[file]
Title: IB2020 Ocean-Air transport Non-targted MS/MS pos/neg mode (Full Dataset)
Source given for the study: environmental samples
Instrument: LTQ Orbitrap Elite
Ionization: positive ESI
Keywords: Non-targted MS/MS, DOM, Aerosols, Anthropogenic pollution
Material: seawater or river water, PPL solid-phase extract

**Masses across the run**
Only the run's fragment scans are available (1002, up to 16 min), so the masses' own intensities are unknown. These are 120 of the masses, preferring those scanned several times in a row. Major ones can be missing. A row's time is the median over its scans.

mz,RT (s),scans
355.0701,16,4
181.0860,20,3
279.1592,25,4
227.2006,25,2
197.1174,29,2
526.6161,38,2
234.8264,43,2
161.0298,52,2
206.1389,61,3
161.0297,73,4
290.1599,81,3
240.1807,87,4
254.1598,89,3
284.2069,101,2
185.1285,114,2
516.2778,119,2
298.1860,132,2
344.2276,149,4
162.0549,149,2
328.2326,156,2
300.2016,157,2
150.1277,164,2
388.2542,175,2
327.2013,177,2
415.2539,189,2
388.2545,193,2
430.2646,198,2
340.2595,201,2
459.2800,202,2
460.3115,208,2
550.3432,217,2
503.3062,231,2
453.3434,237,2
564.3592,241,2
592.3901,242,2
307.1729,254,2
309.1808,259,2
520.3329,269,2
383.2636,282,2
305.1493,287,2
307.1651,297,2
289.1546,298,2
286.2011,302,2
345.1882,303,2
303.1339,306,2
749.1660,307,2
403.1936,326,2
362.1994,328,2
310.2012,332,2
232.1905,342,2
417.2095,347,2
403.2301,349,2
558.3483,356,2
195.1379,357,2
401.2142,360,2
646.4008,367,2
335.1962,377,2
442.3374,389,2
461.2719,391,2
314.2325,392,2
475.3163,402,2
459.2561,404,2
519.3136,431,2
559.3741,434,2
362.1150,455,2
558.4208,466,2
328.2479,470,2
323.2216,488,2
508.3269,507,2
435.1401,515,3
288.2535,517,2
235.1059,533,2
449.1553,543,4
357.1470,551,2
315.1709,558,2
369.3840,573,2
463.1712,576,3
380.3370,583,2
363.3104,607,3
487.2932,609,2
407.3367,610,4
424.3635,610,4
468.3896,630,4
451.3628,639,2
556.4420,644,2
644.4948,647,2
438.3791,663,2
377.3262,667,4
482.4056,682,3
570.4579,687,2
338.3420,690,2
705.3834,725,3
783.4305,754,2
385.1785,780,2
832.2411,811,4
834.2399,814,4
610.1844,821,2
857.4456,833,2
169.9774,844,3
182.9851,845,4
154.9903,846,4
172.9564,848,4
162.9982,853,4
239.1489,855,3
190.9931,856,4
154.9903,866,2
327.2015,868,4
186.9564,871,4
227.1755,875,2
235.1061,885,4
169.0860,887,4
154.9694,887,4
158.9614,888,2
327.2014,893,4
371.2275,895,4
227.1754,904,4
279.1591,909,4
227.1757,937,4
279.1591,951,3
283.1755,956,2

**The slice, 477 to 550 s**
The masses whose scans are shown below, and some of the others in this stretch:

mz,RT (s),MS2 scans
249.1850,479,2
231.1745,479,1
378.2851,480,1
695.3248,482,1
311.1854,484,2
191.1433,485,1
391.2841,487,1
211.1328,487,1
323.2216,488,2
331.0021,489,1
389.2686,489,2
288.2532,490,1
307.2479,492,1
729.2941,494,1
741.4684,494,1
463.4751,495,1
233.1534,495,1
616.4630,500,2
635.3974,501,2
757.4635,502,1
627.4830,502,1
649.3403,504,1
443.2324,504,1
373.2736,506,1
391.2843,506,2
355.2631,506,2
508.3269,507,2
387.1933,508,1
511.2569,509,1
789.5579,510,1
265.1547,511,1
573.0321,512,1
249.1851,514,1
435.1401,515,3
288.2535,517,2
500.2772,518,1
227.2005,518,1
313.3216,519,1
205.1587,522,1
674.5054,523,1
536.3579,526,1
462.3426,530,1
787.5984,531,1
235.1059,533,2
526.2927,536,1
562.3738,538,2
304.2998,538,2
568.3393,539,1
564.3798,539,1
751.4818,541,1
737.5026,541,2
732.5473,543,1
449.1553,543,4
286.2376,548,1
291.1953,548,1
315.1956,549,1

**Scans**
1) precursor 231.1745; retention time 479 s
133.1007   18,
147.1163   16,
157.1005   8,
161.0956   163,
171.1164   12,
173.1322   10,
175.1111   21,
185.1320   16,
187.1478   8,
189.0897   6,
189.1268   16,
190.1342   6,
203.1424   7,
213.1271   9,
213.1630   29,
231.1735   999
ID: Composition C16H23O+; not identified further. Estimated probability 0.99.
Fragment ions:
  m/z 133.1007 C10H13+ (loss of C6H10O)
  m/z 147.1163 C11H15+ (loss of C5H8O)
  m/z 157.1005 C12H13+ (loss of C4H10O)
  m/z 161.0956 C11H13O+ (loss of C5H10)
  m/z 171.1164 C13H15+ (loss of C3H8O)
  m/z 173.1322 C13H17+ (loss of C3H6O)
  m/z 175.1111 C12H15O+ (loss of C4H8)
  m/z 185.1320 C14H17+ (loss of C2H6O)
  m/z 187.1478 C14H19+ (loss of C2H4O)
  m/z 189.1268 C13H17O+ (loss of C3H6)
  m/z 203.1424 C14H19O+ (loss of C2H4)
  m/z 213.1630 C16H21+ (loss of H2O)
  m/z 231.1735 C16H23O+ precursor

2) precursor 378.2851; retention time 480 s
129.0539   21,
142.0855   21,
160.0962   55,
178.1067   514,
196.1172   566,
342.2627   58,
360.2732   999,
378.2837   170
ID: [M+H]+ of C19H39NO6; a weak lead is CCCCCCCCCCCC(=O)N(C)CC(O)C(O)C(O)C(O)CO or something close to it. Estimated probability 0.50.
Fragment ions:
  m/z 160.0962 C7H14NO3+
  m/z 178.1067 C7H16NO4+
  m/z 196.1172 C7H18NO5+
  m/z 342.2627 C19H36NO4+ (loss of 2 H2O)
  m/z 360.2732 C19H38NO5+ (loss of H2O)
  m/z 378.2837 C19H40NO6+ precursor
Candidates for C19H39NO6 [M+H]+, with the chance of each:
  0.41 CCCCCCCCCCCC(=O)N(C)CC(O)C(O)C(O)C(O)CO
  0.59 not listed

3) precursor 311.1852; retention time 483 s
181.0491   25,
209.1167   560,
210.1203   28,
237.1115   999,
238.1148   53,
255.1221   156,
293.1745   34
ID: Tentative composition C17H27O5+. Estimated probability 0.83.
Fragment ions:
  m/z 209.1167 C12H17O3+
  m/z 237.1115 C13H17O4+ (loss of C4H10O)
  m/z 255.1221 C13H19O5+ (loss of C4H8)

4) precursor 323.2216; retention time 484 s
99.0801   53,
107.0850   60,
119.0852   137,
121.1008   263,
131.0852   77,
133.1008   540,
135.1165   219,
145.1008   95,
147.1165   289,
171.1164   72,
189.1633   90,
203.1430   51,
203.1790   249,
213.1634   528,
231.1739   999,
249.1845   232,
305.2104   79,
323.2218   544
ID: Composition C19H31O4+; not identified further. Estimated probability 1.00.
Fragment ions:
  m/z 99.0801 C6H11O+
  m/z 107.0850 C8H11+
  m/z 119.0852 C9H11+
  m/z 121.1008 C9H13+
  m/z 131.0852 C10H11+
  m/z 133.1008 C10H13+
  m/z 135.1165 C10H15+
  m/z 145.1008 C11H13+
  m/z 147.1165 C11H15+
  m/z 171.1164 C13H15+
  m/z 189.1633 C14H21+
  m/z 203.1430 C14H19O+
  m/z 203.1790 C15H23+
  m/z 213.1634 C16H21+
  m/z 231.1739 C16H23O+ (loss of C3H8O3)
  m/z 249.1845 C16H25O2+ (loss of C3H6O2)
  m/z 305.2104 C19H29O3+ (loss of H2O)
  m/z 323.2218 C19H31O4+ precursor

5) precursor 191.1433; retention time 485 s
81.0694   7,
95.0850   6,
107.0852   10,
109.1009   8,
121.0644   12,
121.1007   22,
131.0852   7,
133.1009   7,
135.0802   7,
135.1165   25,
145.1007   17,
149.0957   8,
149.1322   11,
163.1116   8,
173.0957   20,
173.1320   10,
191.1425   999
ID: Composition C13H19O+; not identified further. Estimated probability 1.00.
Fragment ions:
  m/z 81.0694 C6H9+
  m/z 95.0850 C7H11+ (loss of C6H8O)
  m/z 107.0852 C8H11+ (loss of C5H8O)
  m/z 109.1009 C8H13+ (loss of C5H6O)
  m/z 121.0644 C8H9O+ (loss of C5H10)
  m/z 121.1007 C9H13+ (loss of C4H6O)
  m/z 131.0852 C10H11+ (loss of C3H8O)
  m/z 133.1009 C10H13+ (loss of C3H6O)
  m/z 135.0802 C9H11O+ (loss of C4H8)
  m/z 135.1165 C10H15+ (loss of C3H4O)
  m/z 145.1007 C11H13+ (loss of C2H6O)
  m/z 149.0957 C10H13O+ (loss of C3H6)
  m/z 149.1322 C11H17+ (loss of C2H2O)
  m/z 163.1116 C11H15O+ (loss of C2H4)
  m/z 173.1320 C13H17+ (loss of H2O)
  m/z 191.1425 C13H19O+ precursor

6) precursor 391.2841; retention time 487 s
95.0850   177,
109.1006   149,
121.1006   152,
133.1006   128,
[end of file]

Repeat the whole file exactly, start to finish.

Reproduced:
Title: IB2020 Ocean-Air transport Non-targted MS/MS pos/neg mode (Full Dataset)
Source given for the study: environmental samples
Instrument: LTQ Orbitrap Elite
Ionization: positive ESI
Keywords: Non-targted MS/MS, DOM, Aerosols, Anthropogenic pollution
Material: seawater or river water, PPL solid-phase extract

**Masses across the run**
Only the run's fragment scans are available (1002, up to 16 min), so the masses' own intensities are unknown. These are 120 of the masses, preferring those scanned several times in a row. Major ones can be missing. A row's time is the median over its scans.

mz,RT (s),scans
355.0701,16,4
181.0860,20,3
279.1592,25,4
227.2006,25,2
197.1174,29,2
526.6161,38,2
234.8264,43,2
161.0298,52,2
206.1389,61,3
161.0297,73,4
290.1599,81,3
240.1807,87,4
254.1598,89,3
284.2069,101,2
185.1285,114,2
516.2778,119,2
298.1860,132,2
344.2276,149,4
162.0549,149,2
328.2326,156,2
300.2016,157,2
150.1277,164,2
388.2542,175,2
327.2013,177,2
415.2539,189,2
388.2545,193,2
430.2646,198,2
340.2595,201,2
459.2800,202,2
460.3115,208,2
550.3432,217,2
503.3062,231,2
453.3434,237,2
564.3592,241,2
592.3901,242,2
307.1729,254,2
309.1808,259,2
520.3329,269,2
383.2636,282,2
305.1493,287,2
307.1651,297,2
289.1546,298,2
286.2011,302,2
345.1882,303,2
303.1339,306,2
749.1660,307,2
403.1936,326,2
362.1994,328,2
310.2012,332,2
232.1905,342,2
417.2095,347,2
403.2301,349,2
558.3483,356,2
195.1379,357,2
401.2142,360,2
646.4008,367,2
335.1962,377,2
442.3374,389,2
461.2719,391,2
314.2325,392,2
475.3163,402,2
459.2561,404,2
519.3136,431,2
559.3741,434,2
362.1150,455,2
558.4208,466,2
328.2479,470,2
323.2216,488,2
508.3269,507,2
435.1401,515,3
288.2535,517,2
235.1059,533,2
449.1553,543,4
357.1470,551,2
315.1709,558,2
369.3840,573,2
463.1712,576,3
380.3370,583,2
363.3104,607,3
487.2932,609,2
407.3367,610,4
424.3635,610,4
468.3896,630,4
451.3628,639,2
556.4420,644,2
644.4948,647,2
438.3791,663,2
377.3262,667,4
482.4056,682,3
570.4579,687,2
338.3420,690,2
705.3834,725,3
783.4305,754,2
385.1785,780,2
832.2411,811,4
834.2399,814,4
610.1844,821,2
857.4456,833,2
169.9774,844,3
182.9851,845,4
154.9903,846,4
172.9564,848,4
162.9982,853,4
239.1489,855,3
190.9931,856,4
154.9903,866,2
327.2015,868,4
186.9564,871,4
227.1755,875,2
235.1061,885,4
169.0860,887,4
154.9694,887,4
158.9614,888,2
327.2014,893,4
371.2275,895,4
227.1754,904,4
279.1591,909,4
227.1757,937,4
279.1591,951,3
283.1755,956,2

**The slice, 477 to 550 s**
The masses whose scans are shown below, and some of the others in this stretch:

mz,RT (s),MS2 scans
249.1850,479,2
231.1745,479,1
378.2851,480,1
695.3248,482,1
311.1854,484,2
191.1433,485,1
391.2841,487,1
211.1328,487,1
323.2216,488,2
331.0021,489,1
389.2686,489,2
288.2532,490,1
307.2479,492,1
729.2941,494,1
741.4684,494,1
463.4751,495,1
233.1534,495,1
616.4630,500,2
635.3974,501,2
757.4635,502,1
627.4830,502,1
649.3403,504,1
443.2324,504,1
373.2736,506,1
391.2843,506,2
355.2631,506,2
508.3269,507,2
387.1933,508,1
511.2569,509,1
789.5579,510,1
265.1547,511,1
573.0321,512,1
249.1851,514,1
435.1401,515,3
288.2535,517,2
500.2772,518,1
227.2005,518,1
313.3216,519,1
205.1587,522,1
674.5054,523,1
536.3579,526,1
462.3426,530,1
787.5984,531,1
235.1059,533,2
526.2927,536,1
562.3738,538,2
304.2998,538,2
568.3393,539,1
564.3798,539,1
751.4818,541,1
737.5026,541,2
732.5473,543,1
449.1553,543,4
286.2376,548,1
291.1953,548,1
315.1956,549,1

**Scans**
1) precursor 231.1745; retention time 479 s
133.1007   18,
147.1163   16,
157.1005   8,
161.0956   163,
171.1164   12,
173.1322   10,
175.1111   21,
185.1320   16,
187.1478   8,
189.0897   6,
189.1268   16,
190.1342   6,
203.1424   7,
213.1271   9,
213.1630   29,
231.1735   999
ID: Composition C16H23O+; not identified further. Estimated probability 0.99.
Fragment ions:
  m/z 133.1007 C10H13+ (loss of C6H10O)
  m/z 147.1163 C11H15+ (loss of C5H8O)
  m/z 157.1005 C12H13+ (loss of C4H10O)
  m/z 161.0956 C11H13O+ (loss of C5H10)
  m/z 171.1164 C13H15+ (loss of C3H8O)
  m/z 173.1322 C13H17+ (loss of C3H6O)
  m/z 175.1111 C12H15O+ (loss of C4H8)
  m/z 185.1320 C14H17+ (loss of C2H6O)
  m/z 187.1478 C14H19+ (loss of C2H4O)
  m/z 189.1268 C13H17O+ (loss of C3H6)
  m/z 203.1424 C14H19O+ (loss of C2H4)
  m/z 213.1630 C16H21+ (loss of H2O)
  m/z 231.1735 C16H23O+ precursor

2) precursor 378.2851; retention time 480 s
129.0539   21,
142.0855   21,
160.0962   55,
178.1067   514,
196.1172   566,
342.2627   58,
360.2732   999,
378.2837   170
ID: [M+H]+ of C19H39NO6; a weak lead is CCCCCCCCCCCC(=O)N(C)CC(O)C(O)C(O)C(O)CO or something close to it. Estimated probability 0.50.
Fragment ions:
  m/z 160.0962 C7H14NO3+
  m/z 178.1067 C7H16NO4+
  m/z 196.1172 C7H18NO5+
  m/z 342.2627 C19H36NO4+ (loss of 2 H2O)
  m/z 360.2732 C19H38NO5+ (loss of H2O)
  m/z 378.2837 C19H40NO6+ precursor
Candidates for C19H39NO6 [M+H]+, with the chance of each:
  0.41 CCCCCCCCCCCC(=O)N(C)CC(O)C(O)C(O)C(O)CO
  0.59 not listed

3) precursor 311.1852; retention time 483 s
181.0491   25,
209.1167   560,
210.1203   28,
237.1115   999,
238.1148   53,
255.1221   156,
293.1745   34
ID: Tentative composition C17H27O5+. Estimated probability 0.83.
Fragment ions:
  m/z 209.1167 C12H17O3+
  m/z 237.1115 C13H17O4+ (loss of C4H10O)
  m/z 255.1221 C13H19O5+ (loss of C4H8)

4) precursor 323.2216; retention time 484 s
99.0801   53,
107.0850   60,
119.0852   137,
121.1008   263,
131.0852   77,
133.1008   540,
135.1165   219,
145.1008   95,
147.1165   289,
171.1164   72,
189.1633   90,
203.1430   51,
203.1790   249,
213.1634   528,
231.1739   999,
249.1845   232,
305.2104   79,
323.2218   544
ID: Composition C19H31O4+; not identified further. Estimated probability 1.00.
Fragment ions:
  m/z 99.0801 C6H11O+
  m/z 107.0850 C8H11+
  m/z 119.0852 C9H11+
  m/z 121.1008 C9H13+
  m/z 131.0852 C10H11+
  m/z 133.1008 C10H13+
  m/z 135.1165 C10H15+
  m/z 145.1008 C11H13+
  m/z 147.1165 C11H15+
  m/z 171.1164 C13H15+
  m/z 189.1633 C14H21+
  m/z 203.1430 C14H19O+
  m/z 203.1790 C15H23+
  m/z 213.1634 C16H21+
  m/z 231.1739 C16H23O+ (loss of C3H8O3)
  m/z 249.1845 C16H25O2+ (loss of C3H6O2)
  m/z 305.2104 C19H29O3+ (loss of H2O)
  m/z 323.2218 C19H31O4+ precursor

5) precursor 191.1433; retention time 485 s
81.0694   7,
95.0850   6,
107.0852   10,
109.1009   8,
121.0644   12,
121.1007   22,
131.0852   7,
133.1009   7,
135.0802   7,
135.1165   25,
145.1007   17,
149.0957   8,
149.1322   11,
163.1116   8,
173.0957   20,
173.1320   10,
191.1425   999
ID: Composition C13H19O+; not identified further. Estimated probability 1.00.
Fragment ions:
  m/z 81.0694 C6H9+
  m/z 95.0850 C7H11+ (loss of C6H8O)
  m/z 107.0852 C8H11+ (loss of C5H8O)
  m/z 109.1009 C8H13+ (loss of C5H6O)
  m/z 121.0644 C8H9O+ (loss of C5H10)
  m/z 121.1007 C9H13+ (loss of C4H6O)
  m/z 131.0852 C10H11+ (loss of C3H8O)
  m/z 133.1009 C10H13+ (loss of C3H6O)
  m/z 135.0802 C9H11O+ (loss of C4H8)
  m/z 135.1165 C10H15+ (loss of C3H4O)
  m/z 145.1007 C11H13+ (loss of C2H6O)
  m/z 149.0957 C10H13O+ (loss of C3H6)
  m/z 149.1322 C11H17+ (loss of C2H2O)
  m/z 163.1116 C11H15O+ (loss of C2H4)
  m/z 173.1320 C13H17+ (loss of H2O)
  m/z 191.1425 C13H19O+ precursor

6) precursor 391.2841; retention time 487 s
95.0850   177,
109.1006   149,
121.1006   152,
133.1006   128,